At university I was involved in the 'campaign' against the reintroduction of tertiary fees. A meeting planning the usual protest-rally-march scenario with the usual list of factional egos giving the usual boring speeches. A few of us suggested that something else might be more effective. Most students had conflicting schedules and little time. A paltry rally would make the government's case for them. And listening to speeches and shouting slogans is not most people's idea of fun.

The point was to get on TV; create a media event. We suggested traffic disrupting street theatre to make a deft humourous point re. fees. Instead of the stereotypical screaming horde, there'd be a succinct, well-crafted statement put across as a joke. A joke makes a political point more effectively than a slogan. The viewers would be more likely to understand our case and more receptive to it. Traffic would be disrupted intentionally, yes. To get on the tube you need drama. But it would be less disrupting than a march. And there would be fewer arrests. It was blown down without consideration. Many of the organisers were the aforementioned factional egos and loathe to miss out on their pathetic fifteen minutes of 'fame'. And the suggestion required lateral thinking to understand and boldness to attempt. There was very little of either in the room.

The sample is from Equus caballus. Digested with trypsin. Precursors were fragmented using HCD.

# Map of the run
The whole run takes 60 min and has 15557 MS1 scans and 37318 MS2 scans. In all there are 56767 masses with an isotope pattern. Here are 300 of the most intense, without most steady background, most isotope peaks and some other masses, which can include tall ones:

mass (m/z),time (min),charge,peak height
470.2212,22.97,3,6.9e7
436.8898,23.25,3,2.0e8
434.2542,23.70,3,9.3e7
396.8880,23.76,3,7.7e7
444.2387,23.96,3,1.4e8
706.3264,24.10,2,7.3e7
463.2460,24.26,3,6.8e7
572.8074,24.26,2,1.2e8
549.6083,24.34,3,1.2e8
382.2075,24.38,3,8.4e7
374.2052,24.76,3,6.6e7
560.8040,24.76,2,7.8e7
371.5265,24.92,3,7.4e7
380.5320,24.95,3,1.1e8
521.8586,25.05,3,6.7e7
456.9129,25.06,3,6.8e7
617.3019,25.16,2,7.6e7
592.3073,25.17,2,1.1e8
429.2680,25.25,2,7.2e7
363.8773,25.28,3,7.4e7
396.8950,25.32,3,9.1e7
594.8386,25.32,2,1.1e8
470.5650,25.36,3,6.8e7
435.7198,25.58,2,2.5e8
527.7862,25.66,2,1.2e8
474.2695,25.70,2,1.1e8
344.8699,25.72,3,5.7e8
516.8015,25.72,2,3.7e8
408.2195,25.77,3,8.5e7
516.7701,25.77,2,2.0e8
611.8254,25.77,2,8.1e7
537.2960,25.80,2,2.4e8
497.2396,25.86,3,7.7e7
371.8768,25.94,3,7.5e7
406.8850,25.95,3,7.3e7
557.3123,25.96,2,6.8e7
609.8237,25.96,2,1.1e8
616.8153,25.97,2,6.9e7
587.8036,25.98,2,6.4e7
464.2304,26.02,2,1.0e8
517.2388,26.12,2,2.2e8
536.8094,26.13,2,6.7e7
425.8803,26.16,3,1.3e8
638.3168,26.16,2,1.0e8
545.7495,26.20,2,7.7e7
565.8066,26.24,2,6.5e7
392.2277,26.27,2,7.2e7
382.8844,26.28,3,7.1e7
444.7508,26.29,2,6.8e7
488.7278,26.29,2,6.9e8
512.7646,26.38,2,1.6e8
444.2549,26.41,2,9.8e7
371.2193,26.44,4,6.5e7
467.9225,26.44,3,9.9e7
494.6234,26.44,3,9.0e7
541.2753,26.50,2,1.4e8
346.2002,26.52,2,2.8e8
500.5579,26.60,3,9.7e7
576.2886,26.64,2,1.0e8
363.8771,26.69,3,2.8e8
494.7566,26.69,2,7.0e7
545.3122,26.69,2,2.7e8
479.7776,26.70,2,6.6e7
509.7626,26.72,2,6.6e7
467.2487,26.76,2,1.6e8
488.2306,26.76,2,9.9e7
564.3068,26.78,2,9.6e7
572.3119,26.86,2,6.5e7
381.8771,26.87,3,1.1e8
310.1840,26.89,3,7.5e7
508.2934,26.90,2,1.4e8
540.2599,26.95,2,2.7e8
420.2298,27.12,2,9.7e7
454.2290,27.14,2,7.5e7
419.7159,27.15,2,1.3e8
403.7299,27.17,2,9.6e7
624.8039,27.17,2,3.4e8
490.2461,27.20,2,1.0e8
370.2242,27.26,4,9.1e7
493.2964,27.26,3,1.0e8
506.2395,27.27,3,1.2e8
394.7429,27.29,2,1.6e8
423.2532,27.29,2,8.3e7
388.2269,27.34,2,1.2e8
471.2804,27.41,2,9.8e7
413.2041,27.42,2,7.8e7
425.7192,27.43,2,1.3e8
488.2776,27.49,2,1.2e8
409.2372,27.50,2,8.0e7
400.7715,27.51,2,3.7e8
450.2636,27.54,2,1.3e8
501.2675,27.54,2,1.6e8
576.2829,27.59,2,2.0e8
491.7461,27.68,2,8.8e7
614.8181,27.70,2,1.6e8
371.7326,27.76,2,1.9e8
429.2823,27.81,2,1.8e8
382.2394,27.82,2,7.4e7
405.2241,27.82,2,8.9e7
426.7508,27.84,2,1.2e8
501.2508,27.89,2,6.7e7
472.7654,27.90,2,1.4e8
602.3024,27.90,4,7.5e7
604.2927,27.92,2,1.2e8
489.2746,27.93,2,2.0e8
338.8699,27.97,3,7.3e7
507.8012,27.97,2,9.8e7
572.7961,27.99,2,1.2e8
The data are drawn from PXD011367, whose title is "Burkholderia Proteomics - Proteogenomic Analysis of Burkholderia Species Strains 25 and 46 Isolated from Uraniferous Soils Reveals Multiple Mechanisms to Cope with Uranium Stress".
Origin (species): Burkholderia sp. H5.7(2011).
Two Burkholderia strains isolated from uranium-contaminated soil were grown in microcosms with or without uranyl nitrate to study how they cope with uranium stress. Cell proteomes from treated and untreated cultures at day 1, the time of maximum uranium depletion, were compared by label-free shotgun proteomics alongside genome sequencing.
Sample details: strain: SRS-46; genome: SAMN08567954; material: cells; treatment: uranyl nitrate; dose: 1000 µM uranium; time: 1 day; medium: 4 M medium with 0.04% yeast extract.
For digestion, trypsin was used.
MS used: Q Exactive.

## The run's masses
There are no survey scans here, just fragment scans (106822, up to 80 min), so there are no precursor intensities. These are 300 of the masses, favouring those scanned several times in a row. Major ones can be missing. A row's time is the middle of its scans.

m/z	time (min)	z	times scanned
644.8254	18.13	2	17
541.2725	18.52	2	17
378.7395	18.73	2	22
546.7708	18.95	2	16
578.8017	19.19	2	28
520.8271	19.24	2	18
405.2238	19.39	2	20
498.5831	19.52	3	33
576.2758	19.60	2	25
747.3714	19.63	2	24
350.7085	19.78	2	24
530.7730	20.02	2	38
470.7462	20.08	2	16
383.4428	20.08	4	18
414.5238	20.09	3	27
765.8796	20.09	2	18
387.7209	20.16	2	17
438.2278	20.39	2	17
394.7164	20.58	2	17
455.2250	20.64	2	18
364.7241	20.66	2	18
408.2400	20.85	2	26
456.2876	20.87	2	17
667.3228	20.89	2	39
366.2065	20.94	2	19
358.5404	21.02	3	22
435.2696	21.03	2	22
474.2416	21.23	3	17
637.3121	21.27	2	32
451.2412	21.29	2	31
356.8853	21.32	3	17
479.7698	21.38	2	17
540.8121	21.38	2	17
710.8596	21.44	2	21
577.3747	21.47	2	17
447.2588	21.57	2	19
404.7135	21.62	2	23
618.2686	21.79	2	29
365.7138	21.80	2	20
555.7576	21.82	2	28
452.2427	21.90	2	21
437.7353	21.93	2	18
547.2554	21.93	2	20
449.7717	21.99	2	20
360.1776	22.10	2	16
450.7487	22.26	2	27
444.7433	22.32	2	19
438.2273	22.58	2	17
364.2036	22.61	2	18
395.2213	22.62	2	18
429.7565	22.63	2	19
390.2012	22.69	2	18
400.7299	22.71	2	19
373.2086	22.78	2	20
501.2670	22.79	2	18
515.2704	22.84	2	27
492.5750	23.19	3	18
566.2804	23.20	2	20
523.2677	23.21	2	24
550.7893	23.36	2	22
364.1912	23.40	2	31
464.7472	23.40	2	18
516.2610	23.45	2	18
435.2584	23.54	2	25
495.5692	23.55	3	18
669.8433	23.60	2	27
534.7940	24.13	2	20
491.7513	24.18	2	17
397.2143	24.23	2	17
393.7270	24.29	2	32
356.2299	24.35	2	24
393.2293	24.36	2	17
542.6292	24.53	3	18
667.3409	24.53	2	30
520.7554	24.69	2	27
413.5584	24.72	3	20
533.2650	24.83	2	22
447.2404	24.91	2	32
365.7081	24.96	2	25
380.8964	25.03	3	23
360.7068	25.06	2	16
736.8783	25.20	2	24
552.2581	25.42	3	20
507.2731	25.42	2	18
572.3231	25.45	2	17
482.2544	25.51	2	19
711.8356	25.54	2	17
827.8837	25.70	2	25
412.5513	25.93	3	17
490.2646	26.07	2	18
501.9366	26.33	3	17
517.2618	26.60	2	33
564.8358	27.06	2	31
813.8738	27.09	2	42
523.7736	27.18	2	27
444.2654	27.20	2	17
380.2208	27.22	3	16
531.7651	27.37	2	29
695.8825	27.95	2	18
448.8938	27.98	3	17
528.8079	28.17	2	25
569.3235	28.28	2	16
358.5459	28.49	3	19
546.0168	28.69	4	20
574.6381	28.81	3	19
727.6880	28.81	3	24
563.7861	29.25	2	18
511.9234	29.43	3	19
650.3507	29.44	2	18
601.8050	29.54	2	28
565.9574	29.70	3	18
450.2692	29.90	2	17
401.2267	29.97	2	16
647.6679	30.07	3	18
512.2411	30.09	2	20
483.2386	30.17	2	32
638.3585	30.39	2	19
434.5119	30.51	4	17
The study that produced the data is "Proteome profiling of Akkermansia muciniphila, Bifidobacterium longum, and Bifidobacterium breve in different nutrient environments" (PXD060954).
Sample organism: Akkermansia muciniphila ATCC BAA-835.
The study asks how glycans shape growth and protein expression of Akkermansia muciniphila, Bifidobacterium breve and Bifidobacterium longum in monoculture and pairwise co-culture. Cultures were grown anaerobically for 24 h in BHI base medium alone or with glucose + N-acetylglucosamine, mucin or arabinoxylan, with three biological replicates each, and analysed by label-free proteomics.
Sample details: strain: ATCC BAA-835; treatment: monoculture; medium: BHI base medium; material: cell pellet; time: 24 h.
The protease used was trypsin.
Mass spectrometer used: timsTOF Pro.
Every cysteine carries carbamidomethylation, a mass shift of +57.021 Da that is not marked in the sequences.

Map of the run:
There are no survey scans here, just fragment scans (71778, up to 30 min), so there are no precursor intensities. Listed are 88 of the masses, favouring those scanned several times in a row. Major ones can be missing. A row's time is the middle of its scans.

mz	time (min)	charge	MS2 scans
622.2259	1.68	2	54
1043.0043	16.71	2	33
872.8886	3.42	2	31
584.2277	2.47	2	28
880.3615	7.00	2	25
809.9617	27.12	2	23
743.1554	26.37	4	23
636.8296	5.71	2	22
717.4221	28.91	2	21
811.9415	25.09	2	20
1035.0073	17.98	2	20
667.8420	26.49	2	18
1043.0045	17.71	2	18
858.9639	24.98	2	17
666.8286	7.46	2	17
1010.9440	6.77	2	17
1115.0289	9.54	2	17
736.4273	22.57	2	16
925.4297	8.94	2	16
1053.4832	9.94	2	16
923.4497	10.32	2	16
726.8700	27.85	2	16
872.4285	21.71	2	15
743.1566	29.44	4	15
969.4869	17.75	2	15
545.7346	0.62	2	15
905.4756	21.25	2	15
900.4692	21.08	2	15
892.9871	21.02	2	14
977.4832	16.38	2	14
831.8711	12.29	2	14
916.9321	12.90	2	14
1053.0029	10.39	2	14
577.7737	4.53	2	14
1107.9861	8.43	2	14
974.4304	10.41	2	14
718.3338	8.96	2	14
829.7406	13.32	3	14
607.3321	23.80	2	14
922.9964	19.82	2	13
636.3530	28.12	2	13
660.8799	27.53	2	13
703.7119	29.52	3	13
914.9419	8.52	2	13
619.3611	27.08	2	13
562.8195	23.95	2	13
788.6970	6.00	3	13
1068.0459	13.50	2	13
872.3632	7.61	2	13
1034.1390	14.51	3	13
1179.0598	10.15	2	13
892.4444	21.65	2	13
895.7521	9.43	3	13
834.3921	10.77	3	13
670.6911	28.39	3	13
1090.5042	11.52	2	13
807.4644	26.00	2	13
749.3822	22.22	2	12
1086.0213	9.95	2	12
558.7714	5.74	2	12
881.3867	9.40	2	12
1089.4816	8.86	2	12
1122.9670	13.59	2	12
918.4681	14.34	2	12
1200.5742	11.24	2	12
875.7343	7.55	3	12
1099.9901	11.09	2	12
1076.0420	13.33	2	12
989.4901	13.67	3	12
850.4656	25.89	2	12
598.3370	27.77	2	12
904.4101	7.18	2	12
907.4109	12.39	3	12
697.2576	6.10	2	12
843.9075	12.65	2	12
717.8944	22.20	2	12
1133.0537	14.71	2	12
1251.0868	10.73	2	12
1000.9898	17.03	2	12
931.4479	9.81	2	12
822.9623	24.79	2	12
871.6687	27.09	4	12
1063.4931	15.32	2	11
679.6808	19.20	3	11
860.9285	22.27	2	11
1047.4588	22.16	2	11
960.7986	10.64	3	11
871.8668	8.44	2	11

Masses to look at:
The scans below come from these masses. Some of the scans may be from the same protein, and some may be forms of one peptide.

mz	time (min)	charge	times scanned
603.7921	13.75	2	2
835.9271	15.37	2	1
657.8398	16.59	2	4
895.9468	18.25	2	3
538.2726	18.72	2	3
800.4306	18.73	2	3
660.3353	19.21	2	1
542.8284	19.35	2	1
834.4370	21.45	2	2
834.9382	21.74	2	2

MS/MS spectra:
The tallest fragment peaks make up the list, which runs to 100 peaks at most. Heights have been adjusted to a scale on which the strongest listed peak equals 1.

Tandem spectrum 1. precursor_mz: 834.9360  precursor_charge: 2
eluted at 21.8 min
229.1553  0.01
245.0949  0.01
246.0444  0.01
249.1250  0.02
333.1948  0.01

The whole student 'movement' re. opposition to the reintroduction of fees was a farce. Many of the 'movement's' leaders were in the ALP and didn't want to rock their future careers by sabotaging government policy. They in fact supported the policy but refused to say so openly. Other parts of the leadership (myself included) were more interested in romantic leftist posturing than in dull political nitty-gritty. But it was the complete absence of any will to win that really made it a non-starter. The ingrained, unspoken conviction that we would not and could not prevail.